Oban renegotiation team appointed

Oban renegotiation team appointed

Negotiations slated for January


NASSAU, BAHAMAS – The government has appointed its lead negotiation team to strike a new deal with Oban Energies, the company that signed a controversial heads of agreement with the government to develop a multibillion-dollar oil refinery and storage facility in East Grand Bahama.

Minister of Labour Dion Foulkes, who chairs a Cabinet sub-committee and technical advisory group charged with examining the deal, advised yesterday that those negotiations could begin as early as next month, nearly a year after the government signed the agreement which received considerable pushback.

“We are currently in the process of notifying the principals and speaking to the negotiation team to get our terms of reference,” the minister revealed to reporters outside of the Churchill Building.

“I do not want to go beyond that until I can get some specific information as to when we are going to start the renegotiation.

“We have a proposed date for January, but I have not spoken to the principals nor the negotiation team yet, so I do not want to release that information.”

The government signed the agreement with Oban on February 10, but the public was not notified at the time.

It held a “ceremonial signing” on February 19 with then Oban Energies Non-Executive Chairman Peter Krieger.

The government signed the agreement without an environmental impact assessment (EIA), an issue heavily lamented by environmentalists.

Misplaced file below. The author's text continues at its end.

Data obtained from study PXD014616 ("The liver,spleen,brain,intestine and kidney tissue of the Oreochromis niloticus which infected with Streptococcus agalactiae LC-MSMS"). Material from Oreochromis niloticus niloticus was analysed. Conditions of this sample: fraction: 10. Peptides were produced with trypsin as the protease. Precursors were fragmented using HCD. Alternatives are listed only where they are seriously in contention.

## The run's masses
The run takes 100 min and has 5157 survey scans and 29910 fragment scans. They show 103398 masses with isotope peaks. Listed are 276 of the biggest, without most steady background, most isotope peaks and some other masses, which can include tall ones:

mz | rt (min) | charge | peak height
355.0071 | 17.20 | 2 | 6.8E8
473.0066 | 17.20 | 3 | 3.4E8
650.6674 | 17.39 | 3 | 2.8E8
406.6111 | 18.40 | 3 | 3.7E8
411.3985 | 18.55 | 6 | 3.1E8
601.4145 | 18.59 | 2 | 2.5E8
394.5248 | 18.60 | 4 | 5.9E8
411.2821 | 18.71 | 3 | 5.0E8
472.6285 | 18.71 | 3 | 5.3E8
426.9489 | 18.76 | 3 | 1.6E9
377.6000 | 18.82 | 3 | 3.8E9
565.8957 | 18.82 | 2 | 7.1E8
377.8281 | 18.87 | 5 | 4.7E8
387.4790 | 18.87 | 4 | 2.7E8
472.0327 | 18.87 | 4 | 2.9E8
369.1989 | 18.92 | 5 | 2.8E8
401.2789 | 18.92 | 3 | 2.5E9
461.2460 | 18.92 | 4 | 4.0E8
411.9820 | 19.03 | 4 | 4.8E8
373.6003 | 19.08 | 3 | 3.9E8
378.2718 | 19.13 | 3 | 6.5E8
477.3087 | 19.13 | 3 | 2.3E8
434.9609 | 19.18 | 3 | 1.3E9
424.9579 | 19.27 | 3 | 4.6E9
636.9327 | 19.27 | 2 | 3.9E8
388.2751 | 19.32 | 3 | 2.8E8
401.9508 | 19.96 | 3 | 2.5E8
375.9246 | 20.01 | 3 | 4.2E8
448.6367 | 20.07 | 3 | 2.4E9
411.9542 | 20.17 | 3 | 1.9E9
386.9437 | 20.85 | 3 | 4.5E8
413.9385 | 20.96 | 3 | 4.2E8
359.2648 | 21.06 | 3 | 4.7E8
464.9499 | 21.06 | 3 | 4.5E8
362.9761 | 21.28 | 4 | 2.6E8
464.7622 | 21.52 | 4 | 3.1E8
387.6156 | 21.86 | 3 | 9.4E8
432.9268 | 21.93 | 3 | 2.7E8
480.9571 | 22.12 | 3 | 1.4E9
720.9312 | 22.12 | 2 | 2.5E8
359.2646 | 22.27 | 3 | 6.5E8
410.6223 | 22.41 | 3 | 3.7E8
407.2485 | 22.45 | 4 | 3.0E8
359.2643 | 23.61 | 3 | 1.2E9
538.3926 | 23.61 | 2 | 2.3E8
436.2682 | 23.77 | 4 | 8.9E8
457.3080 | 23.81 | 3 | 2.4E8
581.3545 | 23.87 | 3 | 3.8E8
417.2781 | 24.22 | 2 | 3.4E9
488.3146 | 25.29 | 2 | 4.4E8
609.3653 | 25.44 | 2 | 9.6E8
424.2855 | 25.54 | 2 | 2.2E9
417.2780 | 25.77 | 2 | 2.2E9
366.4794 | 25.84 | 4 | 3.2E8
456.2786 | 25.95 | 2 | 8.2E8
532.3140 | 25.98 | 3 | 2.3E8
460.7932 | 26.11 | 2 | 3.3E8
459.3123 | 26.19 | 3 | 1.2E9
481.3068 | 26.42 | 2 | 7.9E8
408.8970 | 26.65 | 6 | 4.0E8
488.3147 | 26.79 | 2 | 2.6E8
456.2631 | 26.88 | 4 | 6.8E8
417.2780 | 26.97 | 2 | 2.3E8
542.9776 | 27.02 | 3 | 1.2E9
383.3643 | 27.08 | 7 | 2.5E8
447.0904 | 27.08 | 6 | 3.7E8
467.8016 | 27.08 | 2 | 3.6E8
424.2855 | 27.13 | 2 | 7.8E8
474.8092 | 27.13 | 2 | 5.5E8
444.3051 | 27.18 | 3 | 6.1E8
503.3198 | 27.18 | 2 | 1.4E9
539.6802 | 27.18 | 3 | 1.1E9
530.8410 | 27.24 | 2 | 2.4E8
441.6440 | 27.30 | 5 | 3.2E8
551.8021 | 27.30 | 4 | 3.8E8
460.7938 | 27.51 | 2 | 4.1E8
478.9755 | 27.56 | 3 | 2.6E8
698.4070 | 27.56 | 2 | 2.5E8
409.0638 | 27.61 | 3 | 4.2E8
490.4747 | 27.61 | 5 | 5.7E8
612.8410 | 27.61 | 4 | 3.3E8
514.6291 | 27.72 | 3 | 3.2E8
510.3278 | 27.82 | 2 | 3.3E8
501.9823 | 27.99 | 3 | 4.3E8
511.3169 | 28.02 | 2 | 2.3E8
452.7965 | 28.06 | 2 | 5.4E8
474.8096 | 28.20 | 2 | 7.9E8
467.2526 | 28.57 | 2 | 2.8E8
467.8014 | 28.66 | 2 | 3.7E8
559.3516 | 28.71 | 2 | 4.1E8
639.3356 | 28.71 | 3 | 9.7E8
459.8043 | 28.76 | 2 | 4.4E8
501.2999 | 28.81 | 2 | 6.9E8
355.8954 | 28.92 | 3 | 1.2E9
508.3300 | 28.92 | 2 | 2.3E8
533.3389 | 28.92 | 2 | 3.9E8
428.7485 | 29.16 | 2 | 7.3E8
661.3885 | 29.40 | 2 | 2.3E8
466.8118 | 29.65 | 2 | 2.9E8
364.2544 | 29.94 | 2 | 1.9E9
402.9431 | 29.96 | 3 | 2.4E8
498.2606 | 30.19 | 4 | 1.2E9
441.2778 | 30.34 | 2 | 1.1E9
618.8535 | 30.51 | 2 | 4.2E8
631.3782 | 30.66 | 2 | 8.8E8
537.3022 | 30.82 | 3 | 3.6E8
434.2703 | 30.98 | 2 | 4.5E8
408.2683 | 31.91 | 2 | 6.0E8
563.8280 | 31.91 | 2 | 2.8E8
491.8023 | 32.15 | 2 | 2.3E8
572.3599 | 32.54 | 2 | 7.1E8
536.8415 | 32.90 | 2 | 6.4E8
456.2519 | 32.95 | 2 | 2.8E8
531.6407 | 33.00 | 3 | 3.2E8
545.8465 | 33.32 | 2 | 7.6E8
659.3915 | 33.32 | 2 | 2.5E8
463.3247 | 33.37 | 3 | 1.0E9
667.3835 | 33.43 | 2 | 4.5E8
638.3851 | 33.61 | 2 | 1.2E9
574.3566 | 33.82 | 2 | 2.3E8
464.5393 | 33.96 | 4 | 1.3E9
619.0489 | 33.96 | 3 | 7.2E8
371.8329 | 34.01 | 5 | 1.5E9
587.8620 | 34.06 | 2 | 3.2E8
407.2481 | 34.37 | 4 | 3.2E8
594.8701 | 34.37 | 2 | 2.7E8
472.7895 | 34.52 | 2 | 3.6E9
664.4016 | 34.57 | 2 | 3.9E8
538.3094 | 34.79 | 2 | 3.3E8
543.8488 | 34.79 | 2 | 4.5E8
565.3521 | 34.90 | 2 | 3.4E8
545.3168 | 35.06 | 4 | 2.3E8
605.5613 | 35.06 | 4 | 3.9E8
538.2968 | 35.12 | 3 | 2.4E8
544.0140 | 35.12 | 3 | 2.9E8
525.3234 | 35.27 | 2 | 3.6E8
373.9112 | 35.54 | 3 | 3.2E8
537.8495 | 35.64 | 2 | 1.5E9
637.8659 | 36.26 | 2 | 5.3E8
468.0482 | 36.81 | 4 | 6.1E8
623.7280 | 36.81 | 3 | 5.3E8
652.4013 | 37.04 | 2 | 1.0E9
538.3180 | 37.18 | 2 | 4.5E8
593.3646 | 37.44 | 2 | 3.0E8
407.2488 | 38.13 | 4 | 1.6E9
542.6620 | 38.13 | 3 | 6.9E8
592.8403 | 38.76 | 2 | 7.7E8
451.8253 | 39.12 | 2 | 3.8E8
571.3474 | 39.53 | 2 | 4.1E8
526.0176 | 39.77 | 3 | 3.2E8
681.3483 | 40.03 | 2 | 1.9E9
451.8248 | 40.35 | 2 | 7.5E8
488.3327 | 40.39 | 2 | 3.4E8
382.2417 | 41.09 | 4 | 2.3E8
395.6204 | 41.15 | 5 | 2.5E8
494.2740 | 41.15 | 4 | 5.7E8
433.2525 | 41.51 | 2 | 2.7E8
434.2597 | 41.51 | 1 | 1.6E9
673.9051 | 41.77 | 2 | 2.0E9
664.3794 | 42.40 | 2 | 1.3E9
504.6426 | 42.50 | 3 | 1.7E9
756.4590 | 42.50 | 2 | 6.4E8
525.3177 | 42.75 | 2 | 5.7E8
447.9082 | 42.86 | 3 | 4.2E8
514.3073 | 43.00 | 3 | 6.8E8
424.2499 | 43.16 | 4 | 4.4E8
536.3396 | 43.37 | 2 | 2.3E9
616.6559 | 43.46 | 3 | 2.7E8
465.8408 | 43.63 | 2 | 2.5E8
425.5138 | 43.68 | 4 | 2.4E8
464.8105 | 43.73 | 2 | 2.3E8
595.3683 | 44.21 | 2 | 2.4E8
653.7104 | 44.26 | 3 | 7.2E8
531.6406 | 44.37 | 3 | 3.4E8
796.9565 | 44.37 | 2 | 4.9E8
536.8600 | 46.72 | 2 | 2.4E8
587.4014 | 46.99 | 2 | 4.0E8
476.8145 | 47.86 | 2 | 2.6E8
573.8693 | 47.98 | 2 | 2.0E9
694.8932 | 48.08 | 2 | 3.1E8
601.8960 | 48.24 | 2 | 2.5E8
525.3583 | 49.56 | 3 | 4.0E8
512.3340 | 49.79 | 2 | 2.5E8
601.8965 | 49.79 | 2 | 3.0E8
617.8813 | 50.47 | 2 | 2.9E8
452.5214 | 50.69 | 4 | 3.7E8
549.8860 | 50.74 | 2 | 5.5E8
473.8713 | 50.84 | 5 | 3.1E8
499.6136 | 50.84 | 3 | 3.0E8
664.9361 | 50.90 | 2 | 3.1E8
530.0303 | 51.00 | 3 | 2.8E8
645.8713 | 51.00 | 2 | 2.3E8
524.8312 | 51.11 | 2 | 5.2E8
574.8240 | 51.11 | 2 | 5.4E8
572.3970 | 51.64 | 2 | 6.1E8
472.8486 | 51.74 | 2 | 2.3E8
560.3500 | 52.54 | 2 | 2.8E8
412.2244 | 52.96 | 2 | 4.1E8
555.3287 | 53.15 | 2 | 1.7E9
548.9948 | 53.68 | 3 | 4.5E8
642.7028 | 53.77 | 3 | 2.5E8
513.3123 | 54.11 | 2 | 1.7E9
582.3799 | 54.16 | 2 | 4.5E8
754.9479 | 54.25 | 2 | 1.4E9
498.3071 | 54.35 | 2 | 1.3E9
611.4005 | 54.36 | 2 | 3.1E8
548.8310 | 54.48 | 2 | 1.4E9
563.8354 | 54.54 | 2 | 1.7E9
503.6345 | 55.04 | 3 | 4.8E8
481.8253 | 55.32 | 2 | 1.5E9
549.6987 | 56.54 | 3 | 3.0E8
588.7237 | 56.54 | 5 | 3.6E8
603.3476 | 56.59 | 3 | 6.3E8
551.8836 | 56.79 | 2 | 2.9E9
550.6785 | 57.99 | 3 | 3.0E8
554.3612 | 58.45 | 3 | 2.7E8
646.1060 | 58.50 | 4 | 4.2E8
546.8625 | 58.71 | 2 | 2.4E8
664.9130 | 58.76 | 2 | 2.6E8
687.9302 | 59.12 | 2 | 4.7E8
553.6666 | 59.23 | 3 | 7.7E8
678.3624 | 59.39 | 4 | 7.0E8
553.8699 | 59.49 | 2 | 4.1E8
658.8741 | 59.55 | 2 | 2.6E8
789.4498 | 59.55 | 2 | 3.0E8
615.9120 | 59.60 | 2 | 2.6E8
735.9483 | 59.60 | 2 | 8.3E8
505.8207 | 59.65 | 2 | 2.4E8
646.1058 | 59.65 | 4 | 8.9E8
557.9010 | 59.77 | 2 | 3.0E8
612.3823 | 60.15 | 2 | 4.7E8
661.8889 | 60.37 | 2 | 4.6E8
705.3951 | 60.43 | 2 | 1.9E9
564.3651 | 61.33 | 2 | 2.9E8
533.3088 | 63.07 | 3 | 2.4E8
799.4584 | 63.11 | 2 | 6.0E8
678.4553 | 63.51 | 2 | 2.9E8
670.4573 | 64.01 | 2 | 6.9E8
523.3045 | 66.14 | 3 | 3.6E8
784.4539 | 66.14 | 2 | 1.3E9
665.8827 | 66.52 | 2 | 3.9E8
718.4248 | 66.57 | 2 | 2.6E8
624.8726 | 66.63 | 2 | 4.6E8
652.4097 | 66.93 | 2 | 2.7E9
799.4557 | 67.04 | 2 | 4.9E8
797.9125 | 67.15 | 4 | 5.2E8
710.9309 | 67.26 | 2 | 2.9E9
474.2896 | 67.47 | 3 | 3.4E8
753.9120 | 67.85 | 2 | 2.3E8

There was also widespread public outcry over a clause in the agreement that prevented the government from scrapping the deal based on anything in the EIA.

The agreement stated that the government must work with Oban to address any concerns raised in the environmental study.

In March, Prime Minister Dr. Hubert Minnis admitted his administration made missteps with the deal in its haste to boost Grand Bahama’s economy.

After months of pushback, the government announced plans to reexamine the deal, which it said would be more beneficial for Bahamians.

In June, Foulkes said the government would have an amendment heads of agreement in a matter of weeks.

The technical advisory group submitted its report to Cabinet in August, Eyewitness News understands.

Foulkes said yesterday that Cabinet adopted that report “in full”.

The status of the EIA remains unclear.

When asked about the study last month, Foulkes confirmed that Oban completed a portion of the EIA relating to the oil storage facility, but was still conducting an impact assessment exercise for the refinery facility.